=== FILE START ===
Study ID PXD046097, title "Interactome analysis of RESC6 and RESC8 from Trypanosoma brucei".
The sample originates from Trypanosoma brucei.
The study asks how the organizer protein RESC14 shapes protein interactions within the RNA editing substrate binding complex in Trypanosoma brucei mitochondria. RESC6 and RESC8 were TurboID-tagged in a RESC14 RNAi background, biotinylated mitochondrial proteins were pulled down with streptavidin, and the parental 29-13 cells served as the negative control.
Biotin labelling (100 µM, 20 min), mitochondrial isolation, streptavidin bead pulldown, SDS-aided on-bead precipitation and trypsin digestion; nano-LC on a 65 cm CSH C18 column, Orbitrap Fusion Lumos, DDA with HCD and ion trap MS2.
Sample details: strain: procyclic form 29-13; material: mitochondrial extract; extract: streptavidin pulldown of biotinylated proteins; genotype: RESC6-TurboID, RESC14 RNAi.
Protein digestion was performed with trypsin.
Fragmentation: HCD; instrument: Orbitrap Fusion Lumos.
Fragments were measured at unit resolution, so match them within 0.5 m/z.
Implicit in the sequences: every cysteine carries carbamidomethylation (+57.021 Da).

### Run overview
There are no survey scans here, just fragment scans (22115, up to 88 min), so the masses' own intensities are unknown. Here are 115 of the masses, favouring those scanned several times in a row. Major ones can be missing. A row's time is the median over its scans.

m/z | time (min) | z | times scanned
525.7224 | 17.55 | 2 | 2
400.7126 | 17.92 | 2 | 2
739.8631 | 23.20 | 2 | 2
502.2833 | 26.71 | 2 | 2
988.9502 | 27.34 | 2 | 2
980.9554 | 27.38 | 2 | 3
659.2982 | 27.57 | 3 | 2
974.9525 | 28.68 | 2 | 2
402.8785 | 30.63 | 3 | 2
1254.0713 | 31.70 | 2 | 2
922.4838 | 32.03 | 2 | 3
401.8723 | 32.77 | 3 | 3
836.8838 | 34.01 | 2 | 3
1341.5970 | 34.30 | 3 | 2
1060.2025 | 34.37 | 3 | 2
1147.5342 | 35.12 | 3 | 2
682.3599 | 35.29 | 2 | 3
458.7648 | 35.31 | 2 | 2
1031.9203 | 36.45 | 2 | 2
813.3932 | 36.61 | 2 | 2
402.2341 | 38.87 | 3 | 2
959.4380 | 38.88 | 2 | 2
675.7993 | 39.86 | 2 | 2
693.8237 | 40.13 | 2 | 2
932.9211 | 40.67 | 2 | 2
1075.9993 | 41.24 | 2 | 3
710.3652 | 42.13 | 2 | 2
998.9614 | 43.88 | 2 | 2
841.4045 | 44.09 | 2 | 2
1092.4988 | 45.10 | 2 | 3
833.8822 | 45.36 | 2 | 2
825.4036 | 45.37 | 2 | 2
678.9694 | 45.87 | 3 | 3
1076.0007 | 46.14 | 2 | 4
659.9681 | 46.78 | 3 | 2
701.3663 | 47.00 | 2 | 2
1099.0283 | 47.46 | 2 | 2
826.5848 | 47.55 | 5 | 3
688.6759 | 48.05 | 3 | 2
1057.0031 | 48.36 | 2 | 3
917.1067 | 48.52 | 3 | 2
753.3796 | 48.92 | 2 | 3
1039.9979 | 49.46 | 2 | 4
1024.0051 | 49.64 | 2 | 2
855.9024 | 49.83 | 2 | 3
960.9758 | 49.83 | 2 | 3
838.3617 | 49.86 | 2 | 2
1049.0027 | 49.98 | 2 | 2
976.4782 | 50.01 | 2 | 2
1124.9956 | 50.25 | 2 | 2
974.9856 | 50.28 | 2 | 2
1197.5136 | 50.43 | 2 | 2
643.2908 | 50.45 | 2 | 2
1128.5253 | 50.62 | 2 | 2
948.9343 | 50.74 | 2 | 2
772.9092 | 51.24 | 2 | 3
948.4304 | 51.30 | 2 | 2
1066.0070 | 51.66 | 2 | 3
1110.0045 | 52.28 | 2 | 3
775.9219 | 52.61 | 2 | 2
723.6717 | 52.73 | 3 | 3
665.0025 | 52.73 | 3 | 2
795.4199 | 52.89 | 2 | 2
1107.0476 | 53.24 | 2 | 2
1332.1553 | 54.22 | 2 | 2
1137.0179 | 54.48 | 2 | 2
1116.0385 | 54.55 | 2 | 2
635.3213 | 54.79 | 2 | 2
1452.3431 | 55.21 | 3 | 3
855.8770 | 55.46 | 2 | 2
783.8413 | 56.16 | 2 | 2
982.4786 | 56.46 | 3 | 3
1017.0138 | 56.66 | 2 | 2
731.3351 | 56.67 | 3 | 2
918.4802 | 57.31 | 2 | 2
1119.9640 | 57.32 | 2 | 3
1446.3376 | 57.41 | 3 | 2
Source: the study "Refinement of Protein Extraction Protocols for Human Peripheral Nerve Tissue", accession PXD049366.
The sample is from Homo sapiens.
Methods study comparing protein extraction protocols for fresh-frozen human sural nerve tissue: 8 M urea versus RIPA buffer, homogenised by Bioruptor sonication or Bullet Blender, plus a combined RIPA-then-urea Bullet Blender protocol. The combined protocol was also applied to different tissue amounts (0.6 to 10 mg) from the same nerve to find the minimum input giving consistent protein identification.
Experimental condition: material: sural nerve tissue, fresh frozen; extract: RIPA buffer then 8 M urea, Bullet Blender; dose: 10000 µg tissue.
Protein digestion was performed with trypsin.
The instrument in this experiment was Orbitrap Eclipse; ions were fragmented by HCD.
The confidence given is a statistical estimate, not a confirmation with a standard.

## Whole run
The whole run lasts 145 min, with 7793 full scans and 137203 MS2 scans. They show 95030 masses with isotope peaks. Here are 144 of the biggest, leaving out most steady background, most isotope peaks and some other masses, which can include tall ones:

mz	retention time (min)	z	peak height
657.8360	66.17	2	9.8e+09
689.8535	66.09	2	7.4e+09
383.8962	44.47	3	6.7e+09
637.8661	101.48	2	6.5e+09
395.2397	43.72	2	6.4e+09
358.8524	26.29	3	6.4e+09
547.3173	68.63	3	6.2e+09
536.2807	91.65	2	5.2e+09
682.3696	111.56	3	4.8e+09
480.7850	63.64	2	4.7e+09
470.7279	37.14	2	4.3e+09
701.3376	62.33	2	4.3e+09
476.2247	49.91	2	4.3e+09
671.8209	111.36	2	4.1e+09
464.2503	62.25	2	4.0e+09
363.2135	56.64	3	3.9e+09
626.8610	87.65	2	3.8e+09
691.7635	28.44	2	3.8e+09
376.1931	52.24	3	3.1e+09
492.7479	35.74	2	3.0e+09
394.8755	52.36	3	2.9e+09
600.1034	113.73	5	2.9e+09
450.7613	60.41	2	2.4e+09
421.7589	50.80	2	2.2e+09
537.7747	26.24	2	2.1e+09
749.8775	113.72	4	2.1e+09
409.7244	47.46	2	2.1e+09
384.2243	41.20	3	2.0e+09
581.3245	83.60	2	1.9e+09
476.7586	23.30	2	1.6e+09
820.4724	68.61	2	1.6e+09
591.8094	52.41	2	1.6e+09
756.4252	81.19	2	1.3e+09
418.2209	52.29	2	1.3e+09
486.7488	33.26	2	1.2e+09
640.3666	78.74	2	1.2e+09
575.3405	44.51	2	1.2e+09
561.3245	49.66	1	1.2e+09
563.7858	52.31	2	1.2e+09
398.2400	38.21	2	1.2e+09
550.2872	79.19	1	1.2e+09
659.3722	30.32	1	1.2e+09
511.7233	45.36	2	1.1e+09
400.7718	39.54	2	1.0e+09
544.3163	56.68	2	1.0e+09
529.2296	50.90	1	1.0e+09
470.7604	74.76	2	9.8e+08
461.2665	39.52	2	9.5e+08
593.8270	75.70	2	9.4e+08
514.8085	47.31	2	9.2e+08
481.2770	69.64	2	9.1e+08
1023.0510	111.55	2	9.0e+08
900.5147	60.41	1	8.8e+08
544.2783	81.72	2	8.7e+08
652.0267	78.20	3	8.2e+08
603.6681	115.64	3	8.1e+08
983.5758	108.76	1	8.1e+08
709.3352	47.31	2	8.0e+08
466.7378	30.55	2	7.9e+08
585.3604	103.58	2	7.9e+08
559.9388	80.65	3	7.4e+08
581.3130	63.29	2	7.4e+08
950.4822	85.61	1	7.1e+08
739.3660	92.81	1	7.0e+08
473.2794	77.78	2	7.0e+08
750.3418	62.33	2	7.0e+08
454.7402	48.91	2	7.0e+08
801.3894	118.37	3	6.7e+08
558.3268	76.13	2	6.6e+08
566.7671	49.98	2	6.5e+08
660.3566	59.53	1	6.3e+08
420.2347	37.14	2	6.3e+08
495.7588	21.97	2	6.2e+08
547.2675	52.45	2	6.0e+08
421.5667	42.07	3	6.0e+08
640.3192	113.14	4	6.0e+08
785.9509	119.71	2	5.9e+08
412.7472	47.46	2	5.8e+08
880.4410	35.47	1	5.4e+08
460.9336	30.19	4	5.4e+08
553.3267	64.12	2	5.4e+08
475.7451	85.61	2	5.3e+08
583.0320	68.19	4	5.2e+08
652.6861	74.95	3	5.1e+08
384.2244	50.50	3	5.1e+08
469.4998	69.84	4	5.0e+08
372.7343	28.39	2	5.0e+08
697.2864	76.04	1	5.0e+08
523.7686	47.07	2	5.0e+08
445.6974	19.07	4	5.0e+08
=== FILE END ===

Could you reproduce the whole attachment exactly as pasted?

Study ID PXD046097, title "Interactome analysis of RESC6 and RESC8 from Trypanosoma brucei".
The sample originates from Trypanosoma brucei.
The study asks how the organizer protein RESC14 shapes protein interactions within the RNA editing substrate binding complex in Trypanosoma brucei mitochondria. RESC6 and RESC8 were TurboID-tagged in a RESC14 RNAi background, biotinylated mitochondrial proteins were pulled down with streptavidin, and the parental 29-13 cells served as the negative control.
Biotin labelling (100 µM, 20 min), mitochondrial isolation, streptavidin bead pulldown, SDS-aided on-bead precipitation and trypsin digestion; nano-LC on a 65 cm CSH C18 column, Orbitrap Fusion Lumos, DDA with HCD and ion trap MS2.
Sample details: strain: procyclic form 29-13; material: mitochondrial extract; extract: streptavidin pulldown of biotinylated proteins; genotype: RESC6-TurboID, RESC14 RNAi.
Protein digestion was performed with trypsin.
Fragmentation: HCD; instrument: Orbitrap Fusion Lumos.
Fragments were measured at unit resolution, so match them within 0.5 m/z.
Implicit in the sequences: every cysteine carries carbamidomethylation (+57.021 Da).

### Run overview
There are no survey scans here, just fragment scans (22115, up to 88 min), so the masses' own intensities are unknown. Here are 115 of the masses, favouring those scanned several times in a row. Major ones can be missing. A row's time is the median over its scans.

m/z | time (min) | z | times scanned
525.7224 | 17.55 | 2 | 2
400.7126 | 17.92 | 2 | 2
739.8631 | 23.20 | 2 | 2
502.2833 | 26.71 | 2 | 2
988.9502 | 27.34 | 2 | 2
980.9554 | 27.38 | 2 | 3
659.2982 | 27.57 | 3 | 2
974.9525 | 28.68 | 2 | 2
402.8785 | 30.63 | 3 | 2
1254.0713 | 31.70 | 2 | 2
922.4838 | 32.03 | 2 | 3
401.8723 | 32.77 | 3 | 3
836.8838 | 34.01 | 2 | 3
1341.5970 | 34.30 | 3 | 2
1060.2025 | 34.37 | 3 | 2
1147.5342 | 35.12 | 3 | 2
682.3599 | 35.29 | 2 | 3
458.7648 | 35.31 | 2 | 2
1031.9203 | 36.45 | 2 | 2
813.3932 | 36.61 | 2 | 2
402.2341 | 38.87 | 3 | 2
959.4380 | 38.88 | 2 | 2
675.7993 | 39.86 | 2 | 2
693.8237 | 40.13 | 2 | 2
932.9211 | 40.67 | 2 | 2
1075.9993 | 41.24 | 2 | 3
710.3652 | 42.13 | 2 | 2
998.9614 | 43.88 | 2 | 2
841.4045 | 44.09 | 2 | 2
1092.4988 | 45.10 | 2 | 3
833.8822 | 45.36 | 2 | 2
825.4036 | 45.37 | 2 | 2
678.9694 | 45.87 | 3 | 3
1076.0007 | 46.14 | 2 | 4
659.9681 | 46.78 | 3 | 2
701.3663 | 47.00 | 2 | 2
1099.0283 | 47.46 | 2 | 2
826.5848 | 47.55 | 5 | 3
688.6759 | 48.05 | 3 | 2
1057.0031 | 48.36 | 2 | 3
917.1067 | 48.52 | 3 | 2
753.3796 | 48.92 | 2 | 3
1039.9979 | 49.46 | 2 | 4
1024.0051 | 49.64 | 2 | 2
855.9024 | 49.83 | 2 | 3
960.9758 | 49.83 | 2 | 3
838.3617 | 49.86 | 2 | 2
1049.0027 | 49.98 | 2 | 2
976.4782 | 50.01 | 2 | 2
1124.9956 | 50.25 | 2 | 2
974.9856 | 50.28 | 2 | 2
1197.5136 | 50.43 | 2 | 2
643.2908 | 50.45 | 2 | 2
1128.5253 | 50.62 | 2 | 2
948.9343 | 50.74 | 2 | 2
772.9092 | 51.24 | 2 | 3
948.4304 | 51.30 | 2 | 2
1066.0070 | 51.66 | 2 | 3
1110.0045 | 52.28 | 2 | 3
775.9219 | 52.61 | 2 | 2
723.6717 | 52.73 | 3 | 3
665.0025 | 52.73 | 3 | 2
795.4199 | 52.89 | 2 | 2
1107.0476 | 53.24 | 2 | 2
1332.1553 | 54.22 | 2 | 2
1137.0179 | 54.48 | 2 | 2
1116.0385 | 54.55 | 2 | 2
635.3213 | 54.79 | 2 | 2
1452.3431 | 55.21 | 3 | 3
855.8770 | 55.46 | 2 | 2
783.8413 | 56.16 | 2 | 2
982.4786 | 56.46 | 3 | 3
1017.0138 | 56.66 | 2 | 2
731.3351 | 56.67 | 3 | 2
918.4802 | 57.31 | 2 | 2
1119.9640 | 57.32 | 2 | 3
1446.3376 | 57.41 | 3 | 2
Source: the study "Refinement of Protein Extraction Protocols for Human Peripheral Nerve Tissue", accession PXD049366.
The sample is from Homo sapiens.
Methods study comparing protein extraction protocols for fresh-frozen human sural nerve tissue: 8 M urea versus RIPA buffer, homogenised by Bioruptor sonication or Bullet Blender, plus a combined RIPA-then-urea Bullet Blender protocol. The combined protocol was also applied to different tissue amounts (0.6 to 10 mg) from the same nerve to find the minimum input giving consistent protein identification.
Experimental condition: material: sural nerve tissue, fresh frozen; extract: RIPA buffer then 8 M urea, Bullet Blender; dose: 10000 µg tissue.
Protein digestion was performed with trypsin.
The instrument in this experiment was Orbitrap Eclipse; ions were fragmented by HCD.
The confidence given is a statistical estimate, not a confirmation with a standard.

## Whole run
The whole run lasts 145 min, with 7793 full scans and 137203 MS2 scans. They show 95030 masses with isotope peaks. Here are 144 of the biggest, leaving out most steady background, most isotope peaks and some other masses, which can include tall ones:

mz	retention time (min)	z	peak height
657.8360	66.17	2	9.8e+09
689.8535	66.09	2	7.4e+09
383.8962	44.47	3	6.7e+09
637.8661	101.48	2	6.5e+09
395.2397	43.72	2	6.4e+09
358.8524	26.29	3	6.4e+09
547.3173	68.63	3	6.2e+09
536.2807	91.65	2	5.2e+09
682.3696	111.56	3	4.8e+09
480.7850	63.64	2	4.7e+09
470.7279	37.14	2	4.3e+09
701.3376	62.33	2	4.3e+09
476.2247	49.91	2	4.3e+09
671.8209	111.36	2	4.1e+09
464.2503	62.25	2	4.0e+09
363.2135	56.64	3	3.9e+09
626.8610	87.65	2	3.8e+09
691.7635	28.44	2	3.8e+09
376.1931	52.24	3	3.1e+09
492.7479	35.74	2	3.0e+09
394.8755	52.36	3	2.9e+09
600.1034	113.73	5	2.9e+09
450.7613	60.41	2	2.4e+09
421.7589	50.80	2	2.2e+09
537.7747	26.24	2	2.1e+09
749.8775	113.72	4	2.1e+09
409.7244	47.46	2	2.1e+09
384.2243	41.20	3	2.0e+09
581.3245	83.60	2	1.9e+09
476.7586	23.30	2	1.6e+09
820.4724	68.61	2	1.6e+09
591.8094	52.41	2	1.6e+09
756.4252	81.19	2	1.3e+09
418.2209	52.29	2	1.3e+09
486.7488	33.26	2	1.2e+09
640.3666	78.74	2	1.2e+09
575.3405	44.51	2	1.2e+09
561.3245	49.66	1	1.2e+09
563.7858	52.31	2	1.2e+09
398.2400	38.21	2	1.2e+09
550.2872	79.19	1	1.2e+09
659.3722	30.32	1	1.2e+09
511.7233	45.36	2	1.1e+09
400.7718	39.54	2	1.0e+09
544.3163	56.68	2	1.0e+09
529.2296	50.90	1	1.0e+09
470.7604	74.76	2	9.8e+08
461.2665	39.52	2	9.5e+08
593.8270	75.70	2	9.4e+08
514.8085	47.31	2	9.2e+08
481.2770	69.64	2	9.1e+08
1023.0510	111.55	2	9.0e+08
900.5147	60.41	1	8.8e+08
544.2783	81.72	2	8.7e+08
652.0267	78.20	3	8.2e+08
603.6681	115.64	3	8.1e+08
983.5758	108.76	1	8.1e+08
709.3352	47.31	2	8.0e+08
466.7378	30.55	2	7.9e+08
585.3604	103.58	2	7.9e+08
559.9388	80.65	3	7.4e+08
581.3130	63.29	2	7.4e+08
950.4822	85.61	1	7.1e+08
739.3660	92.81	1	7.0e+08
473.2794	77.78	2	7.0e+08
750.3418	62.33	2	7.0e+08
454.7402	48.91	2	7.0e+08
801.3894	118.37	3	6.7e+08
558.3268	76.13	2	6.6e+08
566.7671	49.98	2	6.5e+08
660.3566	59.53	1	6.3e+08
420.2347	37.14	2	6.3e+08
495.7588	21.97	2	6.2e+08
547.2675	52.45	2	6.0e+08
421.5667	42.07	3	6.0e+08
640.3192	113.14	4	6.0e+08
785.9509	119.71	2	5.9e+08
412.7472	47.46	2	5.8e+08
880.4410	35.47	1	5.4e+08
460.9336	30.19	4	5.4e+08
553.3267	64.12	2	5.4e+08
475.7451	85.61	2	5.3e+08
583.0320	68.19	4	5.2e+08
652.6861	74.95	3	5.1e+08
384.2244	50.50	3	5.1e+08
469.4998	69.84	4	5.0e+08
372.7343	28.39	2	5.0e+08
697.2864	76.04	1	5.0e+08
523.7686	47.07	2	5.0e+08
445.6974	19.07	4	5.0e+08